Treating Baker's cyst 

Treatment for a Baker's cyst isn't needed if you don't have any symptoms. Any symptoms you have can be treated at home.

Further treatment will only be needed if the cyst stops you using your knee or causes persistent pain.

To treat a Baker's cyst you can:

  • take non-steroidal anti-inflammatory drugs (NSAIDs), such as ibuprofen, to reduce swelling and pain in the affected knee
  • hold an ice pack to your knee for 10-20 minutes to reduce any swelling – try a bag of frozen peas wrapped in a tea towel (never put ice directly on your skin) 
  • rest your knee joint
  • use compression bandages to support your knee joint – you can buy these from a pharmacy

Further treatment

See your GP for further treatment if your cyst still causes problems after you've tried the above treatments.

One treatment option is to inject corticosteroid medication directly into the affected knee to help reduce swelling and inflammation.

Treating a ruptured cyst

A Baker's cyst can often rupture (burst), resulting in fluid leaking down into your calf. This causes a sharp pain in your calf which becomes red, swollen and tight.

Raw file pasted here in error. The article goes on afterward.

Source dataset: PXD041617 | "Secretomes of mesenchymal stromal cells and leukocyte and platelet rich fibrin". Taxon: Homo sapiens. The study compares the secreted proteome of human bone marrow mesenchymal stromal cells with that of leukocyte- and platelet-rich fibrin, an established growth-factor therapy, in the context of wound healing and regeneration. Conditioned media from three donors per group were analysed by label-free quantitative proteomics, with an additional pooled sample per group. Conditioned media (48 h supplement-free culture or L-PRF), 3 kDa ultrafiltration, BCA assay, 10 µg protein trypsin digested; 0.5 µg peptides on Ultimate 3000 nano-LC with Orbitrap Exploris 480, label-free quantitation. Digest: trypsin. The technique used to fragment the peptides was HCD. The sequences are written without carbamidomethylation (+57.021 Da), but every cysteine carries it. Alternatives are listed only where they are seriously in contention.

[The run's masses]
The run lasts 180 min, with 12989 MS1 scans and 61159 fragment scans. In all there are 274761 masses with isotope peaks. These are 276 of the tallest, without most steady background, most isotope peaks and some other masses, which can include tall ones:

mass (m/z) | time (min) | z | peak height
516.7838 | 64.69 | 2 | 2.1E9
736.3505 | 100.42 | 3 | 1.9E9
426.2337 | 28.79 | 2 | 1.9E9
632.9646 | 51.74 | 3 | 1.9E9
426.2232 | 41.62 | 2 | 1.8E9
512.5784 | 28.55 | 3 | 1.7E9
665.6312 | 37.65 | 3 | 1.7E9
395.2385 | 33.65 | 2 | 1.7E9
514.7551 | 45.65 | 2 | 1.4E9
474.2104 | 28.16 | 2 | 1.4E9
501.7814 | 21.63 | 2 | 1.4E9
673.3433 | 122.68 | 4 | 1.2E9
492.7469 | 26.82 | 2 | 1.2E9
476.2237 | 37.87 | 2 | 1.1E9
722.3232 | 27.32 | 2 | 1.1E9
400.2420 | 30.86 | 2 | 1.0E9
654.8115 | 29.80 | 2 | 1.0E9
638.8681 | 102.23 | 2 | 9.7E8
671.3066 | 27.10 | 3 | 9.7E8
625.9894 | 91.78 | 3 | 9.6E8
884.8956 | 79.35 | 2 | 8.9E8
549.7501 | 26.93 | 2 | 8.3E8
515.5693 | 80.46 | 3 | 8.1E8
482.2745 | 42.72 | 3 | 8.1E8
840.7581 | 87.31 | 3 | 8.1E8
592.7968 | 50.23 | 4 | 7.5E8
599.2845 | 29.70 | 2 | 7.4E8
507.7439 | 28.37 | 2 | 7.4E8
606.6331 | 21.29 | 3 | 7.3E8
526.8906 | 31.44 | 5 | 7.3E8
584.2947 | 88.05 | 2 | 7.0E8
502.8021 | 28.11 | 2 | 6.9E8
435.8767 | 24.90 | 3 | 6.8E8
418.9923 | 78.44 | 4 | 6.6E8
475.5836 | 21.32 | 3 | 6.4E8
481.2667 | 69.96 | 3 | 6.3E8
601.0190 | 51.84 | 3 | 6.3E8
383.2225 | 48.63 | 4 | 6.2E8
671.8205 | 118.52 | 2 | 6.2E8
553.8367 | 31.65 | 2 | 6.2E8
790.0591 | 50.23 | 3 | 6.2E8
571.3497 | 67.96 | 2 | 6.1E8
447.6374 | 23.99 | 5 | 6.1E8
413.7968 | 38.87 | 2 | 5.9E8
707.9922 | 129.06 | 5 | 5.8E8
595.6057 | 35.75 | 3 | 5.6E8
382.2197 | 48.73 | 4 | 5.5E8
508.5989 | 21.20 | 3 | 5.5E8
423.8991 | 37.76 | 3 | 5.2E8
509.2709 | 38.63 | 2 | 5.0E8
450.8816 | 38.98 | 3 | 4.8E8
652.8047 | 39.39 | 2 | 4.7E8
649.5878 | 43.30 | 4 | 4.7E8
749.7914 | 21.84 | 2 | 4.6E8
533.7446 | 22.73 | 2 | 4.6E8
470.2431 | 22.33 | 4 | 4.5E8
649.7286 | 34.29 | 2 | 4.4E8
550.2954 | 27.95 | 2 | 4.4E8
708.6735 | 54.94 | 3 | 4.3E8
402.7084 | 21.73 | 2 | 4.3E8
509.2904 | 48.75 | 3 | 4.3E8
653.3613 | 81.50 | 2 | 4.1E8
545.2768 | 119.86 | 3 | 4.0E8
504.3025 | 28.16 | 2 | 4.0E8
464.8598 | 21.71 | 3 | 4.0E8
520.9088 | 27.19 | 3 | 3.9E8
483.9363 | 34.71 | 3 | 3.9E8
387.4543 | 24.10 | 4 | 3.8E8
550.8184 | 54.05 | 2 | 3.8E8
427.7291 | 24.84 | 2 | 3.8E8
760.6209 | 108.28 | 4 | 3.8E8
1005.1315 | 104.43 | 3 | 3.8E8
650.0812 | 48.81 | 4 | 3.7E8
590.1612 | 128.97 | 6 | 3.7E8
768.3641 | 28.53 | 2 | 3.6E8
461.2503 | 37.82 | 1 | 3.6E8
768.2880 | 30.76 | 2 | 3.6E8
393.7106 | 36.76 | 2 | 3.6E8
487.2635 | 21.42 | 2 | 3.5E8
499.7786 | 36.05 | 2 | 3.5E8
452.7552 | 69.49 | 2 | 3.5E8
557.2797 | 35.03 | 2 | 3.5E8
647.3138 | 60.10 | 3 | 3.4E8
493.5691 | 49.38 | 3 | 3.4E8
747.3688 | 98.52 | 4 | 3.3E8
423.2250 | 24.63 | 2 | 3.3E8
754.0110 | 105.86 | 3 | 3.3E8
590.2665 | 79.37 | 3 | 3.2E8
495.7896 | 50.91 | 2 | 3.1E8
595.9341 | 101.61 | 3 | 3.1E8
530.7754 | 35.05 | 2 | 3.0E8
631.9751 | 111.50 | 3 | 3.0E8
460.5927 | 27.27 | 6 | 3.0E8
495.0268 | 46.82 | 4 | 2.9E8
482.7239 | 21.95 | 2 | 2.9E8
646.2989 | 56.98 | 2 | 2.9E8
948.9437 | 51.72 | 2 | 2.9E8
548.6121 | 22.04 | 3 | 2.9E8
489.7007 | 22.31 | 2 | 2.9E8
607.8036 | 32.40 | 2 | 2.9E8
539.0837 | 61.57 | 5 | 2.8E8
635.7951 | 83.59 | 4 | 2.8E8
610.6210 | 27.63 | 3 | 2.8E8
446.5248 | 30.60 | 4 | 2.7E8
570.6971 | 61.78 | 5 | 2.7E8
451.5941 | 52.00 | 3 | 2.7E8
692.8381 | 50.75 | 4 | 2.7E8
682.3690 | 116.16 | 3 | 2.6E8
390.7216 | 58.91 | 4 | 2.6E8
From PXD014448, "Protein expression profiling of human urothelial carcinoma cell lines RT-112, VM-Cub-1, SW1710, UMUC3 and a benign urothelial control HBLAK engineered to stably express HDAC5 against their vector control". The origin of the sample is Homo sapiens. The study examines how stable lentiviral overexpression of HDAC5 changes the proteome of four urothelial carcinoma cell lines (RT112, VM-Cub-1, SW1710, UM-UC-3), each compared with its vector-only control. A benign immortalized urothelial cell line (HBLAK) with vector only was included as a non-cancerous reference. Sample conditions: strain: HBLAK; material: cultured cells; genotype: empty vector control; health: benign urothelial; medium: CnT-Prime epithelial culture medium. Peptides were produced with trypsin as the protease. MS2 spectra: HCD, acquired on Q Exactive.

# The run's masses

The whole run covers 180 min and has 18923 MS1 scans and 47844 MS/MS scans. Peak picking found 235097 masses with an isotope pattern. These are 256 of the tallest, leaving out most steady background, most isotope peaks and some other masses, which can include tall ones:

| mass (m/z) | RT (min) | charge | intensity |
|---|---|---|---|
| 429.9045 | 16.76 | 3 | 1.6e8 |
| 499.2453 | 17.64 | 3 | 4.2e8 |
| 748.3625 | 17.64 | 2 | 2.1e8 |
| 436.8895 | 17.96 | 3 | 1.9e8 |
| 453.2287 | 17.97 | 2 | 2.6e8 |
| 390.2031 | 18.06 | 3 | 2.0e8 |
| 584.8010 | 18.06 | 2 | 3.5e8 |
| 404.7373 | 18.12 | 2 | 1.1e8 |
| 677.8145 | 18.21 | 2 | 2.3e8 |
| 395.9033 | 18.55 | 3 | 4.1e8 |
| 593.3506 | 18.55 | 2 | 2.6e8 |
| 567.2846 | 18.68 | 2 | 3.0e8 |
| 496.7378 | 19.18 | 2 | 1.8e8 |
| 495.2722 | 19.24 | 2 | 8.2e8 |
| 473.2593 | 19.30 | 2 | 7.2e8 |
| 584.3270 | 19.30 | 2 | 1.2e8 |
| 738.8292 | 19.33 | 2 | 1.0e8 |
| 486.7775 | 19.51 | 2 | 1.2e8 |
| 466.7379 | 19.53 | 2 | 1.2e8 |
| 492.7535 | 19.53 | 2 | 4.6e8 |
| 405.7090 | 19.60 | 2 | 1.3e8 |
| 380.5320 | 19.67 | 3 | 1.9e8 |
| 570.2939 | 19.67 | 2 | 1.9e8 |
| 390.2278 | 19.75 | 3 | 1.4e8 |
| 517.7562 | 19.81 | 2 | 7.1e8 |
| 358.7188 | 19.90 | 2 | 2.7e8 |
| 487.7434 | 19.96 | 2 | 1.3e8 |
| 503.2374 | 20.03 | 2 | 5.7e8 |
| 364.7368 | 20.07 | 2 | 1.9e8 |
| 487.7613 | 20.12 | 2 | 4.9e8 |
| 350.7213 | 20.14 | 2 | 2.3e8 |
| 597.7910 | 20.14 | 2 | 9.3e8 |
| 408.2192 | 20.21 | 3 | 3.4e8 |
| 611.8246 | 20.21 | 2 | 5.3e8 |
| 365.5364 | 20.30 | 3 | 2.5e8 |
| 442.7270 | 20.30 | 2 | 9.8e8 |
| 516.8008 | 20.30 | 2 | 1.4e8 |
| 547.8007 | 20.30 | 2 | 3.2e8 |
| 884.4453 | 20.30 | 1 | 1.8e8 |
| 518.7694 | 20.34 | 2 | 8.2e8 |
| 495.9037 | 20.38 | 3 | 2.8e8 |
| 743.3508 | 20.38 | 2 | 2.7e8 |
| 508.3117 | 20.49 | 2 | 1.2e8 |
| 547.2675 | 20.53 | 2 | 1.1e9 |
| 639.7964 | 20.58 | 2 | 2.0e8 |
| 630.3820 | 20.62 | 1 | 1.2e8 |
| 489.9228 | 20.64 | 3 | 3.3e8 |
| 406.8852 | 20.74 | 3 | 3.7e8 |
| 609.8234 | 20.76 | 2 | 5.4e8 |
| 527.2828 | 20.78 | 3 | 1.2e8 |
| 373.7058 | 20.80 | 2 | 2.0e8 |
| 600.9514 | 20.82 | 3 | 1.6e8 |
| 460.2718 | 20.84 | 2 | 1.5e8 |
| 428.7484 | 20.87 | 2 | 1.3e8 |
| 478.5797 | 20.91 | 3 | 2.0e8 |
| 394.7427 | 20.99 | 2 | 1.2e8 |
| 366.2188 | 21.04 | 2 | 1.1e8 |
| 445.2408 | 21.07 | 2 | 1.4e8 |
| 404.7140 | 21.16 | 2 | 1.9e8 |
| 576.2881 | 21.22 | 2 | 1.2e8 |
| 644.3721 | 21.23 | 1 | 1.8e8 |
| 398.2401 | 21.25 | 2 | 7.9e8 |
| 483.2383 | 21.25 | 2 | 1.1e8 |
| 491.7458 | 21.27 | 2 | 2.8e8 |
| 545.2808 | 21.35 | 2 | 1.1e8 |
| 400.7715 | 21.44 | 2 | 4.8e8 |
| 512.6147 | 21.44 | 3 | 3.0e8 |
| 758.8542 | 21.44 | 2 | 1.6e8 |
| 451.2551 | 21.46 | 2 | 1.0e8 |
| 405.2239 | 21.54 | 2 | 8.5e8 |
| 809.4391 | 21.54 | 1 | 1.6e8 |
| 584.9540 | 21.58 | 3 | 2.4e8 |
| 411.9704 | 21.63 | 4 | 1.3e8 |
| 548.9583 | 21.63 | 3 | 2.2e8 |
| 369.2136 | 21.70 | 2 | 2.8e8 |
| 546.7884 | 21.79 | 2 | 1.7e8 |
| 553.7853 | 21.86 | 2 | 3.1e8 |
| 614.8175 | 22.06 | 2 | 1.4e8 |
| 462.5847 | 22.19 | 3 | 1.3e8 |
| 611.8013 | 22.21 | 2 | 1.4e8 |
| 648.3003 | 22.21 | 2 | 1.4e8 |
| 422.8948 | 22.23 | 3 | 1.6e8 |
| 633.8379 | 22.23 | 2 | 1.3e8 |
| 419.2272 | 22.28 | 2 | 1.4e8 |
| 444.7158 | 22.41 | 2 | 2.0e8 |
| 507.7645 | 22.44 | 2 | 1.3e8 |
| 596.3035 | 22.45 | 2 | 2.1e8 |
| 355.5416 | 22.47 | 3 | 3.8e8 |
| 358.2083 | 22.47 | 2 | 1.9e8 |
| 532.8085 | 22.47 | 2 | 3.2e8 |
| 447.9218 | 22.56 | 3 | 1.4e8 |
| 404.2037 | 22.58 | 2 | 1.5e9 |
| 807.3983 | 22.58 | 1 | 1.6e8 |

The fluid will gradually be reabsorbed into the body within a few weeks. The recommended treatment for a ruptured cyst is rest and elevation (keeping the affected calf raised).

Prescription painkillers – usually a combination of paracetamol and codeine – can also be used to control any pain. See your GP for a prescription.

Surgery to repair knee damage

In some cases, it may be possible to drain (aspirate) a Baker’s cyst. However, it may not be possible to aspirate long-term (chronic cysts) because they’re made of jelly.

Surgically removing a Baker’s cyst isn't easy because unlike other types of cyst, they don’t have a lining.

Surgery may be needed to repair your knee joint if it's significantly damaged as a result of an injury or a condition such as osteoarthritis.

A type of keyhole surgery called arthroscopy is usually used. The surgeon will use an instrument called an arthroscope to look inside your knee joint. Small surgical instruments can be used alongside the arthroscope to repair any damage.

Page last reviewed: 23/06/2015

Next review due: 23/06/2017